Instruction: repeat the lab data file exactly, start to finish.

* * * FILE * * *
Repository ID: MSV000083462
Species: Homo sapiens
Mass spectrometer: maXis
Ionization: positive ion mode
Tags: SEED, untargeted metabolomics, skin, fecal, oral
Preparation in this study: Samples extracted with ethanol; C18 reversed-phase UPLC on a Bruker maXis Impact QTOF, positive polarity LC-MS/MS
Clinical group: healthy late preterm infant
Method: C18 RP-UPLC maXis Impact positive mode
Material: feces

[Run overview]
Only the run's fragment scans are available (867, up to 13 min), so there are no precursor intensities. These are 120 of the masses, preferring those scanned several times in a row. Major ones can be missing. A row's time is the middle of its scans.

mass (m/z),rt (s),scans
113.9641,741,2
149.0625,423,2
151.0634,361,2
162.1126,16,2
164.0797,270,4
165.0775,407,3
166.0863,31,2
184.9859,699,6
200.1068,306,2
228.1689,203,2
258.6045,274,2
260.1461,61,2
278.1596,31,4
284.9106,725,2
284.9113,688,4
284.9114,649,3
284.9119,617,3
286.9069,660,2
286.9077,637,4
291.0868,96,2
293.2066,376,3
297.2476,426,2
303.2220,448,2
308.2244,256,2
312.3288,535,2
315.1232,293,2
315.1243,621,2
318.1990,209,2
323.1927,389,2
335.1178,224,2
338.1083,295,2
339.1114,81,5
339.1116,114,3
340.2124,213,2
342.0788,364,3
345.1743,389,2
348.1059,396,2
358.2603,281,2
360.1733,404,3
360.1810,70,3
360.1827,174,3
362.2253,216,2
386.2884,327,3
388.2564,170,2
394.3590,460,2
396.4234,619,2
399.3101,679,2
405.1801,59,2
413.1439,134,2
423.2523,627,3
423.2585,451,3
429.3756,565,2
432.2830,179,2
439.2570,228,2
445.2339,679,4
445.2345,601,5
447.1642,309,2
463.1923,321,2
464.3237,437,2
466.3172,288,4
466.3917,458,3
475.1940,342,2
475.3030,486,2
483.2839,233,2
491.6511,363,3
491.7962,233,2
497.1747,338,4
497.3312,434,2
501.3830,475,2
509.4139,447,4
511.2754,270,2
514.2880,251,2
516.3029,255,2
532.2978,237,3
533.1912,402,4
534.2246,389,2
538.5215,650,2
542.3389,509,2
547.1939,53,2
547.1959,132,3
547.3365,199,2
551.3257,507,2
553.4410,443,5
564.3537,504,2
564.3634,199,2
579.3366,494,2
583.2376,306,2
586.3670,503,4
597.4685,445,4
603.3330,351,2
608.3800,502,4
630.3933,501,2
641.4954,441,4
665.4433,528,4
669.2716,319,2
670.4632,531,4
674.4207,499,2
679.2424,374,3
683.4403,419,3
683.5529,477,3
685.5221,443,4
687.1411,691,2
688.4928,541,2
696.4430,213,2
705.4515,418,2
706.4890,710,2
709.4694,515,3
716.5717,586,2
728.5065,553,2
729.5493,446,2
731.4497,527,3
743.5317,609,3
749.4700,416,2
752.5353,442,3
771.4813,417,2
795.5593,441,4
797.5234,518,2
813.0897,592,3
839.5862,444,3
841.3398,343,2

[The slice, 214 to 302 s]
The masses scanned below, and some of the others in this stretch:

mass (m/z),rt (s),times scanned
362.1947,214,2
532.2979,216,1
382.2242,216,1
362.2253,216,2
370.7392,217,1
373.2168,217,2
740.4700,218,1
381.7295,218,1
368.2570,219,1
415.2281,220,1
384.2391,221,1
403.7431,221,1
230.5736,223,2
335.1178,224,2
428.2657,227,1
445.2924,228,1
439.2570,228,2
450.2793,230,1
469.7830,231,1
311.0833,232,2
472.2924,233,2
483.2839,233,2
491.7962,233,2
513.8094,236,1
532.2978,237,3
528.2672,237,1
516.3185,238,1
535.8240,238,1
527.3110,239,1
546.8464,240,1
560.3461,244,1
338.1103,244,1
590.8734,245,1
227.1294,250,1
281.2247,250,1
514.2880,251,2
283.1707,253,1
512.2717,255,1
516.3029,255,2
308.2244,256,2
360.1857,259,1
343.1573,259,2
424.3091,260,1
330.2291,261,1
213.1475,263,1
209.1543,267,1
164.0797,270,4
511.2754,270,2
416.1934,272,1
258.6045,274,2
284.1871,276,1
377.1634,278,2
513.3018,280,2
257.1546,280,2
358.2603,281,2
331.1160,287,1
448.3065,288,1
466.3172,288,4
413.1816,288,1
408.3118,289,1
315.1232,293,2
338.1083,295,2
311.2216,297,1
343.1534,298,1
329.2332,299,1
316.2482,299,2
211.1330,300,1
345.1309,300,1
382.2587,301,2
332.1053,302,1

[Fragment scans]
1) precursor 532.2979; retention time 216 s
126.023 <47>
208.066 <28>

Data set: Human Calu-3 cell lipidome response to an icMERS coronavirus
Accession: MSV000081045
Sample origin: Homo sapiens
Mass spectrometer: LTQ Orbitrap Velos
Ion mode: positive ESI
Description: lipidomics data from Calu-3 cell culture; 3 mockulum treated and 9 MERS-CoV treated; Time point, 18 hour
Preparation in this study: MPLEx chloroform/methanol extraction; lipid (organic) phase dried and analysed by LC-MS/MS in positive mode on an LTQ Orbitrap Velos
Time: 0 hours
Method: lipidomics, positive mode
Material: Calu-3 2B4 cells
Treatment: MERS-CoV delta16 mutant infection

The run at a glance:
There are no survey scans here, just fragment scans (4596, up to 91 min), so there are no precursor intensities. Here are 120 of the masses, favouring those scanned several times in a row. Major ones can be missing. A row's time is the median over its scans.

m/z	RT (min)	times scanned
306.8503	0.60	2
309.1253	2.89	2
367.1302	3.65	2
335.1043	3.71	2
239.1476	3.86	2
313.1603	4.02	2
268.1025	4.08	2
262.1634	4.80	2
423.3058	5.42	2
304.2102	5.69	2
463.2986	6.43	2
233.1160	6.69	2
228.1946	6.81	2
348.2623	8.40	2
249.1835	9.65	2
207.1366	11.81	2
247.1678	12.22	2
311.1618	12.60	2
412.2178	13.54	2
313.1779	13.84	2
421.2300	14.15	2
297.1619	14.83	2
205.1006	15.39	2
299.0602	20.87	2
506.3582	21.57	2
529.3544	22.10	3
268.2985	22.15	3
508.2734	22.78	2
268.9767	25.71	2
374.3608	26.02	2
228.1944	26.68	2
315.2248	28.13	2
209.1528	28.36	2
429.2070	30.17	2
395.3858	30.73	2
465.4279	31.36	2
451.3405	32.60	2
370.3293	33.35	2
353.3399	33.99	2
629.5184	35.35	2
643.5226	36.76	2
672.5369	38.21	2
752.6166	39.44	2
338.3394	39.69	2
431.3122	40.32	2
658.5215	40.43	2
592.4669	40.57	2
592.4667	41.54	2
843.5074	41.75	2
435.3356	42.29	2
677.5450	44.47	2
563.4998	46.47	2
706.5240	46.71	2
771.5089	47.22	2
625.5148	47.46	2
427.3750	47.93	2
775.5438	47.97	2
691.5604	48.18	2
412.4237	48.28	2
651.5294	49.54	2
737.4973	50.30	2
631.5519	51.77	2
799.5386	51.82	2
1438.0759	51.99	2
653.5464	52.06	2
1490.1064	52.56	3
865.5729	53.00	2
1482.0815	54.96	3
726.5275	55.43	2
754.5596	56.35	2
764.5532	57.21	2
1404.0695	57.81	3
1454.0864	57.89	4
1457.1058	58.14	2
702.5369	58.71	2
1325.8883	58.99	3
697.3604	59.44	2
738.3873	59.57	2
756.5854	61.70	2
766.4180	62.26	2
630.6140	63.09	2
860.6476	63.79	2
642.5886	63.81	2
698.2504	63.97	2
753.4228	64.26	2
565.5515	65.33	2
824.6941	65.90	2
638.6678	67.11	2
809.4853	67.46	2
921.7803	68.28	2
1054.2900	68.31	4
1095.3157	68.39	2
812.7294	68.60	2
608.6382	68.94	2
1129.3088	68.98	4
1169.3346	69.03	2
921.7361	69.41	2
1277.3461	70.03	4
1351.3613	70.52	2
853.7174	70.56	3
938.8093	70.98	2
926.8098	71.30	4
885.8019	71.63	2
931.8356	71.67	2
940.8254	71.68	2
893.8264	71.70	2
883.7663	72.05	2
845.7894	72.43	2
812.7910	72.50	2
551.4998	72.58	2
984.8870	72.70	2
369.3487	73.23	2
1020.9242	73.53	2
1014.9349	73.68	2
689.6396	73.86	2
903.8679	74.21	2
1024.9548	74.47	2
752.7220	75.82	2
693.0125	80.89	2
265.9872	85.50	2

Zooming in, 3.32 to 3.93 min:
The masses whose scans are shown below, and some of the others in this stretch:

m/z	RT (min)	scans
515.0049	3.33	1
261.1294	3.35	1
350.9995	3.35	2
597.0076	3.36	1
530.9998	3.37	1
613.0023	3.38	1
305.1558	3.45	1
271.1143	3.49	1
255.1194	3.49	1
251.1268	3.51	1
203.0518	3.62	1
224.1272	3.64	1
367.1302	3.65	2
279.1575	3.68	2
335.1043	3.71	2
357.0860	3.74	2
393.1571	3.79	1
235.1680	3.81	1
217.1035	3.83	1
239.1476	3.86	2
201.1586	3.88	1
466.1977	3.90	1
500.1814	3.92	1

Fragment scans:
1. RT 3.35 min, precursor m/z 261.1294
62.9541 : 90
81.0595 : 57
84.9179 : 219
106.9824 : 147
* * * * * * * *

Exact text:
Repository ID: MSV000083462
Species: Homo sapiens
Mass spectrometer: maXis
Ionization: positive ion mode
Tags: SEED, untargeted metabolomics, skin, fecal, oral
Preparation in this study: Samples extracted with ethanol; C18 reversed-phase UPLC on a Bruker maXis Impact QTOF, positive polarity LC-MS/MS
Clinical group: healthy late preterm infant
Method: C18 RP-UPLC maXis Impact positive mode
Material: feces

[Run overview]
Only the run's fragment scans are available (867, up to 13 min), so there are no precursor intensities. These are 120 of the masses, preferring those scanned several times in a row. Major ones can be missing. A row's time is the middle of its scans.

mass (m/z),rt (s),scans
113.9641,741,2
149.0625,423,2
151.0634,361,2
162.1126,16,2
164.0797,270,4
165.0775,407,3
166.0863,31,2
184.9859,699,6
200.1068,306,2
228.1689,203,2
258.6045,274,2
260.1461,61,2
278.1596,31,4
284.9106,725,2
284.9113,688,4
284.9114,649,3
284.9119,617,3
286.9069,660,2
286.9077,637,4
291.0868,96,2
293.2066,376,3
297.2476,426,2
303.2220,448,2
308.2244,256,2
312.3288,535,2
315.1232,293,2
315.1243,621,2
318.1990,209,2
323.1927,389,2
335.1178,224,2
338.1083,295,2
339.1114,81,5
339.1116,114,3
340.2124,213,2
342.0788,364,3
345.1743,389,2
348.1059,396,2
358.2603,281,2
360.1733,404,3
360.1810,70,3
360.1827,174,3
362.2253,216,2
386.2884,327,3
388.2564,170,2
394.3590,460,2
396.4234,619,2
399.3101,679,2
405.1801,59,2
413.1439,134,2
423.2523,627,3
423.2585,451,3
429.3756,565,2
432.2830,179,2
439.2570,228,2
445.2339,679,4
445.2345,601,5
447.1642,309,2
463.1923,321,2
464.3237,437,2
466.3172,288,4
466.3917,458,3
475.1940,342,2
475.3030,486,2
483.2839,233,2
491.6511,363,3
491.7962,233,2
497.1747,338,4
497.3312,434,2
501.3830,475,2
509.4139,447,4
511.2754,270,2
514.2880,251,2
516.3029,255,2
532.2978,237,3
533.1912,402,4
534.2246,389,2
538.5215,650,2
542.3389,509,2
547.1939,53,2
547.1959,132,3
547.3365,199,2
551.3257,507,2
553.4410,443,5
564.3537,504,2
564.3634,199,2
579.3366,494,2
583.2376,306,2
586.3670,503,4
597.4685,445,4
603.3330,351,2
608.3800,502,4
630.3933,501,2
641.4954,441,4
665.4433,528,4
669.2716,319,2
670.4632,531,4
674.4207,499,2
679.2424,374,3
683.4403,419,3
683.5529,477,3
685.5221,443,4
687.1411,691,2
688.4928,541,2
696.4430,213,2
705.4515,418,2
706.4890,710,2
709.4694,515,3
716.5717,586,2
728.5065,553,2
729.5493,446,2
731.4497,527,3
743.5317,609,3
749.4700,416,2
752.5353,442,3
771.4813,417,2
795.5593,441,4
797.5234,518,2
813.0897,592,3
839.5862,444,3
841.3398,343,2

[The slice, 214 to 302 s]
The masses scanned below, and some of the others in this stretch:

mass (m/z),rt (s),times scanned
362.1947,214,2
532.2979,216,1
382.2242,216,1
362.2253,216,2
370.7392,217,1
373.2168,217,2
740.4700,218,1
381.7295,218,1
368.2570,219,1
415.2281,220,1
384.2391,221,1
403.7431,221,1
230.5736,223,2
335.1178,224,2
428.2657,227,1
445.2924,228,1
439.2570,228,2
450.2793,230,1
469.7830,231,1
311.0833,232,2
472.2924,233,2
483.2839,233,2
491.7962,233,2
513.8094,236,1
532.2978,237,3
528.2672,237,1
516.3185,238,1
535.8240,238,1
527.3110,239,1
546.8464,240,1
560.3461,244,1
338.1103,244,1
590.8734,245,1
227.1294,250,1
281.2247,250,1
514.2880,251,2
283.1707,253,1
512.2717,255,1
516.3029,255,2
308.2244,256,2
360.1857,259,1
343.1573,259,2
424.3091,260,1
330.2291,261,1
213.1475,263,1
209.1543,267,1
164.0797,270,4
511.2754,270,2
416.1934,272,1
258.6045,274,2
284.1871,276,1
377.1634,278,2
513.3018,280,2
257.1546,280,2
358.2603,281,2
331.1160,287,1
448.3065,288,1
466.3172,288,4
413.1816,288,1
408.3118,289,1
315.1232,293,2
338.1083,295,2
311.2216,297,1
343.1534,298,1
329.2332,299,1
316.2482,299,2
211.1330,300,1
345.1309,300,1
382.2587,301,2
332.1053,302,1

[Fragment scans]
1) precursor 532.2979; retention time 216 s
126.023 <47>
208.066 <28>

Data set: Human Calu-3 cell lipidome response to an icMERS coronavirus
Accession: MSV000081045
Sample origin: Homo sapiens
Mass spectrometer: LTQ Orbitrap Velos
Ion mode: positive ESI
Description: lipidomics data from Calu-3 cell culture; 3 mockulum treated and 9 MERS-CoV treated; Time point, 18 hour
Preparation in this study: MPLEx chloroform/methanol extraction; lipid (organic) phase dried and analysed by LC-MS/MS in positive mode on an LTQ Orbitrap Velos
Time: 0 hours
Method: lipidomics, positive mode
Material: Calu-3 2B4 cells
Treatment: MERS-CoV delta16 mutant infection

The run at a glance:
There are no survey scans here, just fragment scans (4596, up to 91 min), so there are no precursor intensities. Here are 120 of the masses, favouring those scanned several times in a row. Major ones can be missing. A row's time is the median over its scans.

m/z	RT (min)	times scanned
306.8503	0.60	2
309.1253	2.89	2
367.1302	3.65	2
335.1043	3.71	2
239.1476	3.86	2
313.1603	4.02	2
268.1025	4.08	2
262.1634	4.80	2
423.3058	5.42	2
304.2102	5.69	2
463.2986	6.43	2
233.1160	6.69	2
228.1946	6.81	2
348.2623	8.40	2
249.1835	9.65	2
207.1366	11.81	2
247.1678	12.22	2
311.1618	12.60	2
412.2178	13.54	2
313.1779	13.84	2
421.2300	14.15	2
297.1619	14.83	2
205.1006	15.39	2
299.0602	20.87	2
506.3582	21.57	2
529.3544	22.10	3
268.2985	22.15	3
508.2734	22.78	2
268.9767	25.71	2
374.3608	26.02	2
228.1944	26.68	2
315.2248	28.13	2
209.1528	28.36	2
429.2070	30.17	2
395.3858	30.73	2
465.4279	31.36	2
451.3405	32.60	2
370.3293	33.35	2
353.3399	33.99	2
629.5184	35.35	2
643.5226	36.76	2
672.5369	38.21	2
752.6166	39.44	2
338.3394	39.69	2
431.3122	40.32	2
658.5215	40.43	2
592.4669	40.57	2
592.4667	41.54	2
843.5074	41.75	2
435.3356	42.29	2
677.5450	44.47	2
563.4998	46.47	2
706.5240	46.71	2
771.5089	47.22	2
625.5148	47.46	2
427.3750	47.93	2
775.5438	47.97	2
691.5604	48.18	2
412.4237	48.28	2
651.5294	49.54	2
737.4973	50.30	2
631.5519	51.77	2
799.5386	51.82	2
1438.0759	51.99	2
653.5464	52.06	2
1490.1064	52.56	3
865.5729	53.00	2
1482.0815	54.96	3
726.5275	55.43	2
754.5596	56.35	2
764.5532	57.21	2
1404.0695	57.81	3
1454.0864	57.89	4
1457.1058	58.14	2
702.5369	58.71	2
1325.8883	58.99	3
697.3604	59.44	2
738.3873	59.57	2
756.5854	61.70	2
766.4180	62.26	2
630.6140	63.09	2
860.6476	63.79	2
642.5886	63.81	2
698.2504	63.97	2
753.4228	64.26	2
565.5515	65.33	2
824.6941	65.90	2
638.6678	67.11	2
809.4853	67.46	2
921.7803	68.28	2
1054.2900	68.31	4
1095.3157	68.39	2
812.7294	68.60	2
608.6382	68.94	2
1129.3088	68.98	4
1169.3346	69.03	2
921.7361	69.41	2
1277.3461	70.03	4
1351.3613	70.52	2
853.7174	70.56	3
938.8093	70.98	2
926.8098	71.30	4
885.8019	71.63	2
931.8356	71.67	2
940.8254	71.68	2
893.8264	71.70	2
883.7663	72.05	2
845.7894	72.43	2
812.7910	72.50	2
551.4998	72.58	2
984.8870	72.70	2
369.3487	73.23	2
1020.9242	73.53	2
1014.9349	73.68	2
689.6396	73.86	2
903.8679	74.21	2
1024.9548	74.47	2
752.7220	75.82	2
693.0125	80.89	2
265.9872	85.50	2

Zooming in, 3.32 to 3.93 min:
The masses whose scans are shown below, and some of the others in this stretch:

m/z	RT (min)	scans
515.0049	3.33	1
261.1294	3.35	1
350.9995	3.35	2
597.0076	3.36	1
530.9998	3.37	1
613.0023	3.38	1
305.1558	3.45	1
271.1143	3.49	1
255.1194	3.49	1
251.1268	3.51	1
203.0518	3.62	1
224.1272	3.64	1
367.1302	3.65	2
279.1575	3.68	2
335.1043	3.71	2
357.0860	3.74	2
393.1571	3.79	1
235.1680	3.81	1
217.1035	3.83	1
239.1476	3.86	2
201.1586	3.88	1
466.1977	3.90	1
500.1814	3.92	1

Fragment scans:
1. RT 3.35 min, precursor m/z 261.1294
62.9541 : 90
81.0595 : 57
84.9179 : 219
106.9824 : 147